Châtelard Castle

Clarens, Switzerland

The first wooden castle on the site of current Châtelard castle was built by the Burgundians around 1000. The current castle was built in the 13th and 14th centuries. It was looted and partially burned in 1476 during the wars of Burgundy.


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Founded: 13th century
Category: Castles and fortifications in Switzerland


4.4/5 (based on Google user reviews)

User Reviews

Vincent Visser (Vinzwemt) (2 months ago)
Amazing place for your instagram feed but it's not ideal if you want to walk to the centre quickly or do groceries. The sofa bed wasn't comfortable and the shower was really unhandy without a placeholder for the head. But to be honest; who cares when you're staying in a castle with amazing sunset views.
ma ku (4 months ago)
The chateau still belongs to one owner. It is famous for its wine from its own vineyard. This is a very famous wine. Chateau is located at the top of a picturesque hill, surrounded by vineyards. Around is a beautiful park. But the territory of the castle is private and the entrance there is closed. This is not a museum. However, I did not know this and went inside. There I was barked by the owner's dog. A pleasant woman came out to meet me, with apologies I retired. Very embarrassing that I didn't bother to read the signs in French. I hope the owners will forgive the negligent tourist. Literally five hundred meters away there is a large observation deck with a magnificent view of the chateau.
Valter Dionisie (4 months ago)
Welllll now….yes baby ?? it’s a must go must do must have. They have a very nice terrace where you can eat with a great view over the lake. Very nice rooms and very comfortable. The bathrooms are also ideal. The hotel offers free parking. You can walk down to the lake and be there in maximum half an hour.
A A (6 months ago)
Be aware, They offer booking via airBnB and, eventually allocate room for one guest and place the other guest in an old apartment block in Montreux. Very bad management. Pictures from the alternative apartment which is called Central Apartment.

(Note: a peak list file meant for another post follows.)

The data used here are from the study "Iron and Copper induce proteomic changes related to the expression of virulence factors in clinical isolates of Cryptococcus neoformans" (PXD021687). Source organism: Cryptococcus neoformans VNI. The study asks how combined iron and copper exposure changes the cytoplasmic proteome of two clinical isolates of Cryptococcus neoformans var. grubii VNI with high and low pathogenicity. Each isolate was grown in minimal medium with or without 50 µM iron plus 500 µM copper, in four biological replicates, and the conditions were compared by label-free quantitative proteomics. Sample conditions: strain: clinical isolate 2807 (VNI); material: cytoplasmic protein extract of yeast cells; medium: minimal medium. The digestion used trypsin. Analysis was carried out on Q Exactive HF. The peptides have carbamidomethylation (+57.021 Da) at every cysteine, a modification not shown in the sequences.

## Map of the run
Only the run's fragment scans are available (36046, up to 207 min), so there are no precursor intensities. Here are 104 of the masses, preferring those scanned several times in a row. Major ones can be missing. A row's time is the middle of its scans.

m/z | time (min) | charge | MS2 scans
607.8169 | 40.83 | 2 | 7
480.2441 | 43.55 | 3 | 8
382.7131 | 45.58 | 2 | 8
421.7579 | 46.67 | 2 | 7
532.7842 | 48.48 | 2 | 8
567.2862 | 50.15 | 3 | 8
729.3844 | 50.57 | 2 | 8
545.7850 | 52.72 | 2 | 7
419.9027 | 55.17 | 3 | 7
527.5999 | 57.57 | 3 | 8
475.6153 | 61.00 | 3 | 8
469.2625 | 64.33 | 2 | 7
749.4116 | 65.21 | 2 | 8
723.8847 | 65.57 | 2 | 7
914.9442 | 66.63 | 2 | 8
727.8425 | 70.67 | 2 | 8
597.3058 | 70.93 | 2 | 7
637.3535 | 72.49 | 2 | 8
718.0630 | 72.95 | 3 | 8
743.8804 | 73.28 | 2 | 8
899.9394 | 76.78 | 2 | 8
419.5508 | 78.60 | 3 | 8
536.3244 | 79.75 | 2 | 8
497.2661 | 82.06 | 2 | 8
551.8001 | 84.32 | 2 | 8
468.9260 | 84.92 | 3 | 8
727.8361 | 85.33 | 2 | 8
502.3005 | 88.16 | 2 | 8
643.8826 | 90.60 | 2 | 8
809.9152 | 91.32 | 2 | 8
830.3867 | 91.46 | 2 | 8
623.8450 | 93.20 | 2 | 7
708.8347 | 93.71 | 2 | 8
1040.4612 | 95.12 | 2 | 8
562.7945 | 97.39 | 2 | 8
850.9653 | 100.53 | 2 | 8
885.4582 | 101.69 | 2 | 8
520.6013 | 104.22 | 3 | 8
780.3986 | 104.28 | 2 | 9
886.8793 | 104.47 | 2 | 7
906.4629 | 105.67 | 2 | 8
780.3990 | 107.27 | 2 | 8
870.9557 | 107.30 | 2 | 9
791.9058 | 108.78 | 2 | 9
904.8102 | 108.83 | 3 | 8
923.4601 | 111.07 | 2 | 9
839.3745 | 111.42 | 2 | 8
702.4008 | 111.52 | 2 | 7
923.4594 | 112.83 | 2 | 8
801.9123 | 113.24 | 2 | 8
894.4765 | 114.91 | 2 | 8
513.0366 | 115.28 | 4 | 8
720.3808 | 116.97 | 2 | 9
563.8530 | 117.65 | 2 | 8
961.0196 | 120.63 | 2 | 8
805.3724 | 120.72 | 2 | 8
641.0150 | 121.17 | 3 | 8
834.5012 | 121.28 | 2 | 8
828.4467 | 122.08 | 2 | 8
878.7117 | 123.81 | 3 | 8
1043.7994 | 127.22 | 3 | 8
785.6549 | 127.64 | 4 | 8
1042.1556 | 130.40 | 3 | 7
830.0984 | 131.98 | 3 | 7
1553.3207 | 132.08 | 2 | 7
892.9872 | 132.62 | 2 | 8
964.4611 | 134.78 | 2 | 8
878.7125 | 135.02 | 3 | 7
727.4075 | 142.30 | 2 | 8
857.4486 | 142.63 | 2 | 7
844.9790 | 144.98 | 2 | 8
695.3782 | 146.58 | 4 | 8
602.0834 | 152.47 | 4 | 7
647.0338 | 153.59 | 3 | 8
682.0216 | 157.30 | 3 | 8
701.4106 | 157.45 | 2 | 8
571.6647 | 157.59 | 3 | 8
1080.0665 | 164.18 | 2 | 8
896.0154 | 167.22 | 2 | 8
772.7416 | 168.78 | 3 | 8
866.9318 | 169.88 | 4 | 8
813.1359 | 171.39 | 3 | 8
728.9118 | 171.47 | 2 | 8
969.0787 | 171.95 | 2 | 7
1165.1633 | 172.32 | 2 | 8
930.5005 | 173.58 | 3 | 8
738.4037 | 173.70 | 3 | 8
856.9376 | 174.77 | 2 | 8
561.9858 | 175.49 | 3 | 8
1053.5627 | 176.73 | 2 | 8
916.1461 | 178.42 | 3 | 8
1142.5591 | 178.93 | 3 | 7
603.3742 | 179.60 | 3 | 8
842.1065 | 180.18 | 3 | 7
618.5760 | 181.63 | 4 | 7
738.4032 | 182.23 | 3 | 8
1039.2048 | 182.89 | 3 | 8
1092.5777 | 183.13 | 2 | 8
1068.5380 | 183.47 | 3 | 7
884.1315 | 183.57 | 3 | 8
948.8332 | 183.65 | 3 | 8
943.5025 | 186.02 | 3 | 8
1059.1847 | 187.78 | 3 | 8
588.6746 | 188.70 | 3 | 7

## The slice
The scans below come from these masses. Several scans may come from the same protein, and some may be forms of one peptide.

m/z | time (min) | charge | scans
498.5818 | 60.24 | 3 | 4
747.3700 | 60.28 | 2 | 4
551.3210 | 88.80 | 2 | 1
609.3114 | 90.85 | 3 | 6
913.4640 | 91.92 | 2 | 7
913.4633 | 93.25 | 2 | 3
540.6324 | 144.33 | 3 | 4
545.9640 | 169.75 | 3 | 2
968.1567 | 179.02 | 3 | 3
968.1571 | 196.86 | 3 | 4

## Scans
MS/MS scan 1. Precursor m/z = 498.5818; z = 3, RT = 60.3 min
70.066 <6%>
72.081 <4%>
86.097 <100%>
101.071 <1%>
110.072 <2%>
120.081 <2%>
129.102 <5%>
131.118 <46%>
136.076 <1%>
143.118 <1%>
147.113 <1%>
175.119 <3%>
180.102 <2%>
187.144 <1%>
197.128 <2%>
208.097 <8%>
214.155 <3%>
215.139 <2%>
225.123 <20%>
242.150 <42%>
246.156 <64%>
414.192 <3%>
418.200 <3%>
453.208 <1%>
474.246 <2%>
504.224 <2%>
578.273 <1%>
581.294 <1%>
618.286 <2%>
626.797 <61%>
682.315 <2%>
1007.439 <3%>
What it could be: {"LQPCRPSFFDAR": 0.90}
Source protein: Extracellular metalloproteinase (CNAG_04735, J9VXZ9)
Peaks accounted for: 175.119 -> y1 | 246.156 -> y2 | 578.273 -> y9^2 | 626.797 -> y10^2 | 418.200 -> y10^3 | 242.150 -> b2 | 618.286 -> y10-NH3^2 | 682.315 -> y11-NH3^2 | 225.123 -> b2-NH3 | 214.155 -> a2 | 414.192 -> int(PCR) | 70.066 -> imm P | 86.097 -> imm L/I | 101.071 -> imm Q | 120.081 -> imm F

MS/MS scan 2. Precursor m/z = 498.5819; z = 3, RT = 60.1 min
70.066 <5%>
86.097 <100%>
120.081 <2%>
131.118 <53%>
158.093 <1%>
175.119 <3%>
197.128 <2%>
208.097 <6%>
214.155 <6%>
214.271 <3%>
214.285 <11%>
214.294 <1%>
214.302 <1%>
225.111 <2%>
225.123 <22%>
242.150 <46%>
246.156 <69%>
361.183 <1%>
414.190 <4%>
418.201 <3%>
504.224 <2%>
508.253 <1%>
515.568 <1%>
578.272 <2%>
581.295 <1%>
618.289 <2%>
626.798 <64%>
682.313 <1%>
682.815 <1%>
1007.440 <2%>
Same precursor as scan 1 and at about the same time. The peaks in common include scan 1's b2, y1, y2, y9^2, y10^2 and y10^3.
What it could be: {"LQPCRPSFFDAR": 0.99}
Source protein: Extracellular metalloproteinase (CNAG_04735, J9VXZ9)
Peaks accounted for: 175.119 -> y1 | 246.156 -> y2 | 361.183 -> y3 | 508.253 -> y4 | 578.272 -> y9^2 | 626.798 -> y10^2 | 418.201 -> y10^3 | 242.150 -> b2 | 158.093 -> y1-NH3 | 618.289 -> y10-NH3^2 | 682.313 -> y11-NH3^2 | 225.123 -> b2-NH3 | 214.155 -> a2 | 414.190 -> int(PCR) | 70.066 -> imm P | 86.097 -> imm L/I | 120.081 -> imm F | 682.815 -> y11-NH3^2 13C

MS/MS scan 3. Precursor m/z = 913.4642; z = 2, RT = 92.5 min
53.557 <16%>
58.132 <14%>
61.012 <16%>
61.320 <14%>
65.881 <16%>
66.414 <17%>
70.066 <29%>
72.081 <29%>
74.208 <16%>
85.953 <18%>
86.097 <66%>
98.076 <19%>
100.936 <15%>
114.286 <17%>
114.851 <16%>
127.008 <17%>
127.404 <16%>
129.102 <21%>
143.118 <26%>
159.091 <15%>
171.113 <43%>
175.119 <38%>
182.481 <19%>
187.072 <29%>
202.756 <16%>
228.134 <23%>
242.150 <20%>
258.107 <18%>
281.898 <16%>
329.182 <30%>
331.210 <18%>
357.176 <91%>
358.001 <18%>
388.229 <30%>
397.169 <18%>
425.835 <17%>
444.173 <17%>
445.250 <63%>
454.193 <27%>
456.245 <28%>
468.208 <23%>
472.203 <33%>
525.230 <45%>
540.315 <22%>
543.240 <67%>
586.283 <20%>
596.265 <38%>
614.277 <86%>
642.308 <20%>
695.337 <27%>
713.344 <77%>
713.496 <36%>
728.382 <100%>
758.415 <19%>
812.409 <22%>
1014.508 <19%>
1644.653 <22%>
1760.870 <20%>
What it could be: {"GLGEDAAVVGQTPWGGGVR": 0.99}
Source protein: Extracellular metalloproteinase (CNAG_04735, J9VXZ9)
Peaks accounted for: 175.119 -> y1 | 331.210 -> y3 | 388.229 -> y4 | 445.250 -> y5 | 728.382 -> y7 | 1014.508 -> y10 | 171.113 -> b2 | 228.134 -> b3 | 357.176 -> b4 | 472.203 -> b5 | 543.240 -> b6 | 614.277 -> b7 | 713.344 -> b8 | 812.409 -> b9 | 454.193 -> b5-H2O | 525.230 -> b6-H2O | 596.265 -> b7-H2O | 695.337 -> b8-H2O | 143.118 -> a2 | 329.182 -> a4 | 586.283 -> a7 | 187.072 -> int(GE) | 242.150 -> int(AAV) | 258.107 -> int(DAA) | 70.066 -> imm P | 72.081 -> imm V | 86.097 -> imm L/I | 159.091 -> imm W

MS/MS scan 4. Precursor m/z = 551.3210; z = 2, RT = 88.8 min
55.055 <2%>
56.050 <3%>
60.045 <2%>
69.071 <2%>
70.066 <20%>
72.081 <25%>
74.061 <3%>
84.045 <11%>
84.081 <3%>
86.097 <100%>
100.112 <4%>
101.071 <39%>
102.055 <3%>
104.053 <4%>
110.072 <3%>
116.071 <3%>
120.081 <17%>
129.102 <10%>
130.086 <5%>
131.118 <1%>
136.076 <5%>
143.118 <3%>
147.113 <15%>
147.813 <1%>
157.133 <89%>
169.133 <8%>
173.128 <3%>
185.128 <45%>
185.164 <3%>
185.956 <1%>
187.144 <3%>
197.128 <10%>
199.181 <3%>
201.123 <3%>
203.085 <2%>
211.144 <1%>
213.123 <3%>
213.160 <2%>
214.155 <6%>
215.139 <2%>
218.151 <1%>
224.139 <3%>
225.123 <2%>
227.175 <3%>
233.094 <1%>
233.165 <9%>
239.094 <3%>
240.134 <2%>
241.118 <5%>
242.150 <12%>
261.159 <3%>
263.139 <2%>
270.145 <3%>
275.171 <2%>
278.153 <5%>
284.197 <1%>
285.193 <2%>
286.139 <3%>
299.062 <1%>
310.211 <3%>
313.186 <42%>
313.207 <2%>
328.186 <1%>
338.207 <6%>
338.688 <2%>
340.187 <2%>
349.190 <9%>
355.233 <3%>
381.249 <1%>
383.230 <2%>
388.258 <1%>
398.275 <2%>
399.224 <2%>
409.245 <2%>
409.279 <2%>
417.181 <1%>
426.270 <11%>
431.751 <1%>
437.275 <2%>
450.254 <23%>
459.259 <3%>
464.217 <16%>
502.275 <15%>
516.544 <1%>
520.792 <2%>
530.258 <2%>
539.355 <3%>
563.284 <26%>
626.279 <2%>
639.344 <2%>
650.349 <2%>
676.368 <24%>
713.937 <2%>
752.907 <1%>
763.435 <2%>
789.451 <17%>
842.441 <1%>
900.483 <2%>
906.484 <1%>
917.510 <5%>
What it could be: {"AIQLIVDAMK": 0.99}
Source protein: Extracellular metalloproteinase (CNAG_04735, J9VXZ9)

Breno Araujo (9 months ago)
Deceiving, unethical owner. Avoid at all cost! We booked a room through Airbnb and on arrival the room had serious infiltration issues ( as you can see on the photos). The staff convinced us to stay by saying that the day after there would be 9 checkouts and we could check other rooms in the hotel. This was a deceiving trick because the morning after they told us there was no other room available. Even though we can see a more expensive room is available to rent in Airbnb. They chose to kick us out in the middle of the holidays, with last minute notice and without a full refund. Now we not only have to incur financial cost to find another place last minute, plus the stress in the middle of the holidays when everywhere is booed out.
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Broch of Gurness

The Broch of Gurness is an Iron Age broch village. Settlement here began sometime between 500 and 200 BC. At the centre of the settlement is a stone tower or broch, which once probably reached a height of around 10 metres. Its interior is divided into sections by upright slabs. The tower features two skins of drystone walls, with stone-floored galleries in between. These are accessed by steps. Stone ledges suggest that there was once an upper storey with a timber floor. The roof would have been thatched, surrounded by a wall walk linked by stairs to the ground floor. The broch features two hearths and a subterranean stone cistern with steps leading down into it. It is thought to have some religious significance, relating to an Iron Age cult of the underground.

The remains of the central tower are up to 3.6 metres high, and the stone walls are up to 4.1 metres thick. The tower was likely inhabited by the principal family or clan of the area but also served as a last resort for the village in case of an attack.

The broch continued to be inhabited while it began to collapse and the original structures were altered. The cistern was filled in and the interior was repartitioned. The ruin visible today reflects this secondary phase of the broch's use.

The site is surrounded by three ditches cut out of the rock with stone ramparts, encircling an area of around 45 metres diameter. The remains of numerous small stone dwellings with small yards and sheds can be found between the inner ditch and the tower. These were built after the tower, but were a part of the settlement's initial conception. A 'main street' connects the outer entrance to the broch. The settlement is the best-preserved of all broch villages.

Pieces of a Roman amphora dating to before 60 AD were found here, lending weight to the record that a 'King of Orkney' submitted to Emperor Claudius at Colchester in 43 AD.

At some point after 100 AD the broch was abandoned and the ditches filled in. It is thought that settlement at the broch continued into the 5th century AD, the period known as Pictish times. By that time the broch was not used anymore and some of its stones were reused to build smaller dwellings on top of the earlier buildings. Until about the 8th century, the site was just a single farmstead.

In the 9th century, a Norse woman was buried at the site in a stone-lined grave with two bronze brooches and a sickle and knife made from iron. Other finds suggest that Norse men were buried here too.